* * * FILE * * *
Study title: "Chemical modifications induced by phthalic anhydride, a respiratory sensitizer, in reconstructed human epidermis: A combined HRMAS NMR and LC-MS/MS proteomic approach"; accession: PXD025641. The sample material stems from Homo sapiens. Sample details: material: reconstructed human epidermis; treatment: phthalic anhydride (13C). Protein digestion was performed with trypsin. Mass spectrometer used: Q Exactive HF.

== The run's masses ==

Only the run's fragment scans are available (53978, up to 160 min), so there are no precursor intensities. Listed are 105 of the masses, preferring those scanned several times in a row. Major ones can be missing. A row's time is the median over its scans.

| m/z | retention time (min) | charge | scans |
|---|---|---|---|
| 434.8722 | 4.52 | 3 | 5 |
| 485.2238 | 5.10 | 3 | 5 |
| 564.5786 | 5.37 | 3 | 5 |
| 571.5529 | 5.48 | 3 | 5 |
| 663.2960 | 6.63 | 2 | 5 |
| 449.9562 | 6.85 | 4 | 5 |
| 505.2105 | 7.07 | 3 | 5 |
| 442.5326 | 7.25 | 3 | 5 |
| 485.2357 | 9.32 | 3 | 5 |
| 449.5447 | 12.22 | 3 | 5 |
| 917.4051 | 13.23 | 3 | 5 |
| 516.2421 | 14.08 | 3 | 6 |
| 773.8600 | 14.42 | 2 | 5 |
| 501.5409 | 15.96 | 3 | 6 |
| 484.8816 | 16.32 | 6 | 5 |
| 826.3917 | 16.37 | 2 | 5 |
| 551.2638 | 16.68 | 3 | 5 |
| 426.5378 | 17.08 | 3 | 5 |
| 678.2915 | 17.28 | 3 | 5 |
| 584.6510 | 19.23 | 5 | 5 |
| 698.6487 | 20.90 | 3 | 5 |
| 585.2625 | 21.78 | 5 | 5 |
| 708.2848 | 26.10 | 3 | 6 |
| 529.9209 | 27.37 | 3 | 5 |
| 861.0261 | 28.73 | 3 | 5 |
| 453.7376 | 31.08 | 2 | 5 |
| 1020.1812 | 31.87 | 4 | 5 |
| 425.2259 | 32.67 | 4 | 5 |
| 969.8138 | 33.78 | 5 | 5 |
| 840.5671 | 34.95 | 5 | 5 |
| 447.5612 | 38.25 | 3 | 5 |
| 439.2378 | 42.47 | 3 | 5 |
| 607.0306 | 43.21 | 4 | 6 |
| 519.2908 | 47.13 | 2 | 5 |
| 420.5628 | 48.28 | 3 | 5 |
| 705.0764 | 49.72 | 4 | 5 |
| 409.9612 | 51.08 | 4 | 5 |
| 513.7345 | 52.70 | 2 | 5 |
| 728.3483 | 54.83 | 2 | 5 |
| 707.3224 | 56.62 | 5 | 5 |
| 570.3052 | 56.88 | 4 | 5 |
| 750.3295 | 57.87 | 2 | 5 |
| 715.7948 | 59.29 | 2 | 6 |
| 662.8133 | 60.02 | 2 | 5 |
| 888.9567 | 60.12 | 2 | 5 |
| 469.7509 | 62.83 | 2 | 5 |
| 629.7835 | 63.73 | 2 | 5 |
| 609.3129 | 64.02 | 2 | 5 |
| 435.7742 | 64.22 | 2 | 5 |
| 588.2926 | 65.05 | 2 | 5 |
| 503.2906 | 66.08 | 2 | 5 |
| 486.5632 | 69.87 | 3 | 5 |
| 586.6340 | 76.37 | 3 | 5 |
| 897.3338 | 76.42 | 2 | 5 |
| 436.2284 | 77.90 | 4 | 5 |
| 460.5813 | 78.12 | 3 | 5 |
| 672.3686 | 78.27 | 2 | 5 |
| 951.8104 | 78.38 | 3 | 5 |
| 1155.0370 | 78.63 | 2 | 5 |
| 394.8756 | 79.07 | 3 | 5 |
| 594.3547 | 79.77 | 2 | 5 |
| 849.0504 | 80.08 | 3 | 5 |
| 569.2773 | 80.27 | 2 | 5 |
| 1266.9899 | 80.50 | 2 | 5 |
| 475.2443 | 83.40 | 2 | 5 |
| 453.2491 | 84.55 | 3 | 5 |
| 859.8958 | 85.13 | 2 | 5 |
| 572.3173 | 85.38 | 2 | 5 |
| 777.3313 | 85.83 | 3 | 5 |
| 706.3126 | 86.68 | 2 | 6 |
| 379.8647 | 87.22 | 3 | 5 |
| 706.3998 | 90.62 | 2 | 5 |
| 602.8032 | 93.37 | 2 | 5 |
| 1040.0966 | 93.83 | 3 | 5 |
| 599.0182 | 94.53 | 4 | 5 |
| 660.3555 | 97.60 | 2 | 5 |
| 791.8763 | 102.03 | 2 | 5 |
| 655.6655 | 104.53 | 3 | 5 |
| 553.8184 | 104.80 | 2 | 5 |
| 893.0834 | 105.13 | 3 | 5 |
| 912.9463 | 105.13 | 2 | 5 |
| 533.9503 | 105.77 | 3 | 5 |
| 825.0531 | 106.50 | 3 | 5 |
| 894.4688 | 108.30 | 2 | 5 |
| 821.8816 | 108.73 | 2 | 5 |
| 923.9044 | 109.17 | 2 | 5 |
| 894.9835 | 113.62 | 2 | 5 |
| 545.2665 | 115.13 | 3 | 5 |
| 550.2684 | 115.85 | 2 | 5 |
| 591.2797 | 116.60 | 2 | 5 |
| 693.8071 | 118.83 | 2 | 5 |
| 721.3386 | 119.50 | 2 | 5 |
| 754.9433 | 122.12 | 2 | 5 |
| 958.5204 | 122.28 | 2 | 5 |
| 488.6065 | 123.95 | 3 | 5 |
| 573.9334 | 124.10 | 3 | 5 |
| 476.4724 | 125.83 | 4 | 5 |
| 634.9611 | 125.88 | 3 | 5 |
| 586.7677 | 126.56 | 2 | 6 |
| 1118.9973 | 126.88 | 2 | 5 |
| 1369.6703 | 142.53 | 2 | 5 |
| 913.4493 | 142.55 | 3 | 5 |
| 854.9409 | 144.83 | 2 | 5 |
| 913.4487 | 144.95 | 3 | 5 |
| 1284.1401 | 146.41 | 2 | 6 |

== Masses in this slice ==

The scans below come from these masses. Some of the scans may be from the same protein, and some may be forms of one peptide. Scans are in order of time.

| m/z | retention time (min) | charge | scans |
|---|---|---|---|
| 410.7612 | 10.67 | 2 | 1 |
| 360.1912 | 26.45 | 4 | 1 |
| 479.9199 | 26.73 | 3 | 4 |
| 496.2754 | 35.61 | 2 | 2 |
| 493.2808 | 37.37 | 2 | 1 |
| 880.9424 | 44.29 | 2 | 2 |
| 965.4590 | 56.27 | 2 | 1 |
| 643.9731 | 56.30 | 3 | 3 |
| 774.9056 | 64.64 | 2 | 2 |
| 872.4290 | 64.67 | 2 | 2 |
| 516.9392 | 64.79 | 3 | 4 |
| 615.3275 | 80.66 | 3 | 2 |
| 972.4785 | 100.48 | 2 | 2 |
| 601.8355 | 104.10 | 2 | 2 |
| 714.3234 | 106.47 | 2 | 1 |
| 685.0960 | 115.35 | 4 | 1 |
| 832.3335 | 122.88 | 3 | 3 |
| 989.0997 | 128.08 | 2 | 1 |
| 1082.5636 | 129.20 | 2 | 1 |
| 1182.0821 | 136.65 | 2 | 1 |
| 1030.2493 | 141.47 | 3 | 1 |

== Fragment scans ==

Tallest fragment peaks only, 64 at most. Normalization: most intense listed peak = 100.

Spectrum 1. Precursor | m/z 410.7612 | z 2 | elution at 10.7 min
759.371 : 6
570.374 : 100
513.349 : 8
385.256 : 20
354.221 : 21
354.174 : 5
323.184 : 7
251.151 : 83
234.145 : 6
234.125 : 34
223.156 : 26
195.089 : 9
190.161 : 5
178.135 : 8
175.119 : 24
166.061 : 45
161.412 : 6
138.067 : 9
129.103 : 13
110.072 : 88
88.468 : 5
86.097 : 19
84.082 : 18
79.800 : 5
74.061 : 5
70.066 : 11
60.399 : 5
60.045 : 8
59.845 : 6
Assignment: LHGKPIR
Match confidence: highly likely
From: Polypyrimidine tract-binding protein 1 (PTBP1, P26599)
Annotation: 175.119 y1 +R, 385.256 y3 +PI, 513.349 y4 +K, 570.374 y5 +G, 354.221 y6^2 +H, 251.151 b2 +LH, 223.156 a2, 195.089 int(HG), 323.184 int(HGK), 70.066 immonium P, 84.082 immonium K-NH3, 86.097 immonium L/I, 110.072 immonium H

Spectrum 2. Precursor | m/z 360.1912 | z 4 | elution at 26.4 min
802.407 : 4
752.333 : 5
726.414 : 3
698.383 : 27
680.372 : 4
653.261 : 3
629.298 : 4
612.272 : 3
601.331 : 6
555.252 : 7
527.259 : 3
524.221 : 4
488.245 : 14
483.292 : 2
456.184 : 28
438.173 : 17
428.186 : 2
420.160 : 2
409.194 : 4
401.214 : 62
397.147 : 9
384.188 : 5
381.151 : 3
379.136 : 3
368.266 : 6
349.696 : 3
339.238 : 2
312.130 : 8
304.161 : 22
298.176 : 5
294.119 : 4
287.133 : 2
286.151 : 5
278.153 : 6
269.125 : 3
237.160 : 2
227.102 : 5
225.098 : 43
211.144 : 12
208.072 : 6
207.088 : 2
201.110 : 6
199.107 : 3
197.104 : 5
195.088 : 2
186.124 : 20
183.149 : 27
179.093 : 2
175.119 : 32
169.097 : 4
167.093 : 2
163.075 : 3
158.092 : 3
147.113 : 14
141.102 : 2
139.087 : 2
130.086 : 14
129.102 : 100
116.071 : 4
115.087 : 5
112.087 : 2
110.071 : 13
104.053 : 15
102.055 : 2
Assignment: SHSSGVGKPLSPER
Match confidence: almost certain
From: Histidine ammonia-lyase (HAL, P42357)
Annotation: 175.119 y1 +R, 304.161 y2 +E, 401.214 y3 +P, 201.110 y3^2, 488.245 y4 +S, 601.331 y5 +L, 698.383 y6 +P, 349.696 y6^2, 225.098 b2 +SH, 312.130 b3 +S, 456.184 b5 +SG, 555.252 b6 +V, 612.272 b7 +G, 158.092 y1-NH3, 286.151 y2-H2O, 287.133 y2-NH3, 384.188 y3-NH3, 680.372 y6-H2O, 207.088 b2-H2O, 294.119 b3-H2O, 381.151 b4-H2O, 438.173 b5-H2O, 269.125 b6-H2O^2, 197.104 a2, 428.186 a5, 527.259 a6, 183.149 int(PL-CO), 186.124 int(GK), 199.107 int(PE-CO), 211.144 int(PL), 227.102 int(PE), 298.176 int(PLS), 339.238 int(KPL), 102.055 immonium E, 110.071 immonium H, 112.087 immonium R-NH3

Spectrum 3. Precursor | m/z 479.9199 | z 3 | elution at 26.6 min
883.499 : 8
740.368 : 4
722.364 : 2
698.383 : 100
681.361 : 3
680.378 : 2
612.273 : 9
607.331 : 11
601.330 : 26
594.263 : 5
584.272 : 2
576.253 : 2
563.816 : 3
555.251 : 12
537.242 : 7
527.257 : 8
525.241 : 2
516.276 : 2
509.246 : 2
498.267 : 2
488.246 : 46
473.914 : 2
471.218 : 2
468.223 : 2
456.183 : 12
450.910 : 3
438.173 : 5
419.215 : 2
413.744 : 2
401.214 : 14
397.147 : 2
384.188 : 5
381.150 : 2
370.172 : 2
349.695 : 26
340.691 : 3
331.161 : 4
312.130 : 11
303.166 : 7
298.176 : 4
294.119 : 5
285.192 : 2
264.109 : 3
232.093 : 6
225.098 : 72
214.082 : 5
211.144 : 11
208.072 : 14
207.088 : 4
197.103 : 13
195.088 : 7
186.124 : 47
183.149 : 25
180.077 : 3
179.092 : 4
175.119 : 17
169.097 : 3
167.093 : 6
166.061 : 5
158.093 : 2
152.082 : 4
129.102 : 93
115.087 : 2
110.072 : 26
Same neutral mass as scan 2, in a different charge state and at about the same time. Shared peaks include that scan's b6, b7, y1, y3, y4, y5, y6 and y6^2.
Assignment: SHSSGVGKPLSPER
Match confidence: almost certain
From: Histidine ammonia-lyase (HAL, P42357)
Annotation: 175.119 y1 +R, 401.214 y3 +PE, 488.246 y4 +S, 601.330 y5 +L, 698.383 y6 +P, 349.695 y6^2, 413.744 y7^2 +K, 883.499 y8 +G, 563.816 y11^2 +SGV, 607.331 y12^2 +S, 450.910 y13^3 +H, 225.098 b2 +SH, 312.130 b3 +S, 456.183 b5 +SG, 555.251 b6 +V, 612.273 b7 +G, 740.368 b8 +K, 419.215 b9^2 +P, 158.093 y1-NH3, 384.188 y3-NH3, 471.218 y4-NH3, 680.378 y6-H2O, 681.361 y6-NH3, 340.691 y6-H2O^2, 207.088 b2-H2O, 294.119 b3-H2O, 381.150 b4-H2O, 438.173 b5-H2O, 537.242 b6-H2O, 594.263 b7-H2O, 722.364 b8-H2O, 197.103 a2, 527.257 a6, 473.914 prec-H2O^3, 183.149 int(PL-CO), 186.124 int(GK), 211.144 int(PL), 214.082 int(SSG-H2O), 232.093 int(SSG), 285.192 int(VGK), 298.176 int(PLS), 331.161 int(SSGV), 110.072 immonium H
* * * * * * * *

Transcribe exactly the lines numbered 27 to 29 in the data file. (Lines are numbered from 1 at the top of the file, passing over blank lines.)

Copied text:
| 585.2625 | 21.78 | 5 | 5 |
| 708.2848 | 26.10 | 3 | 6 |
| 529.9209 | 27.37 | 3 | 5 |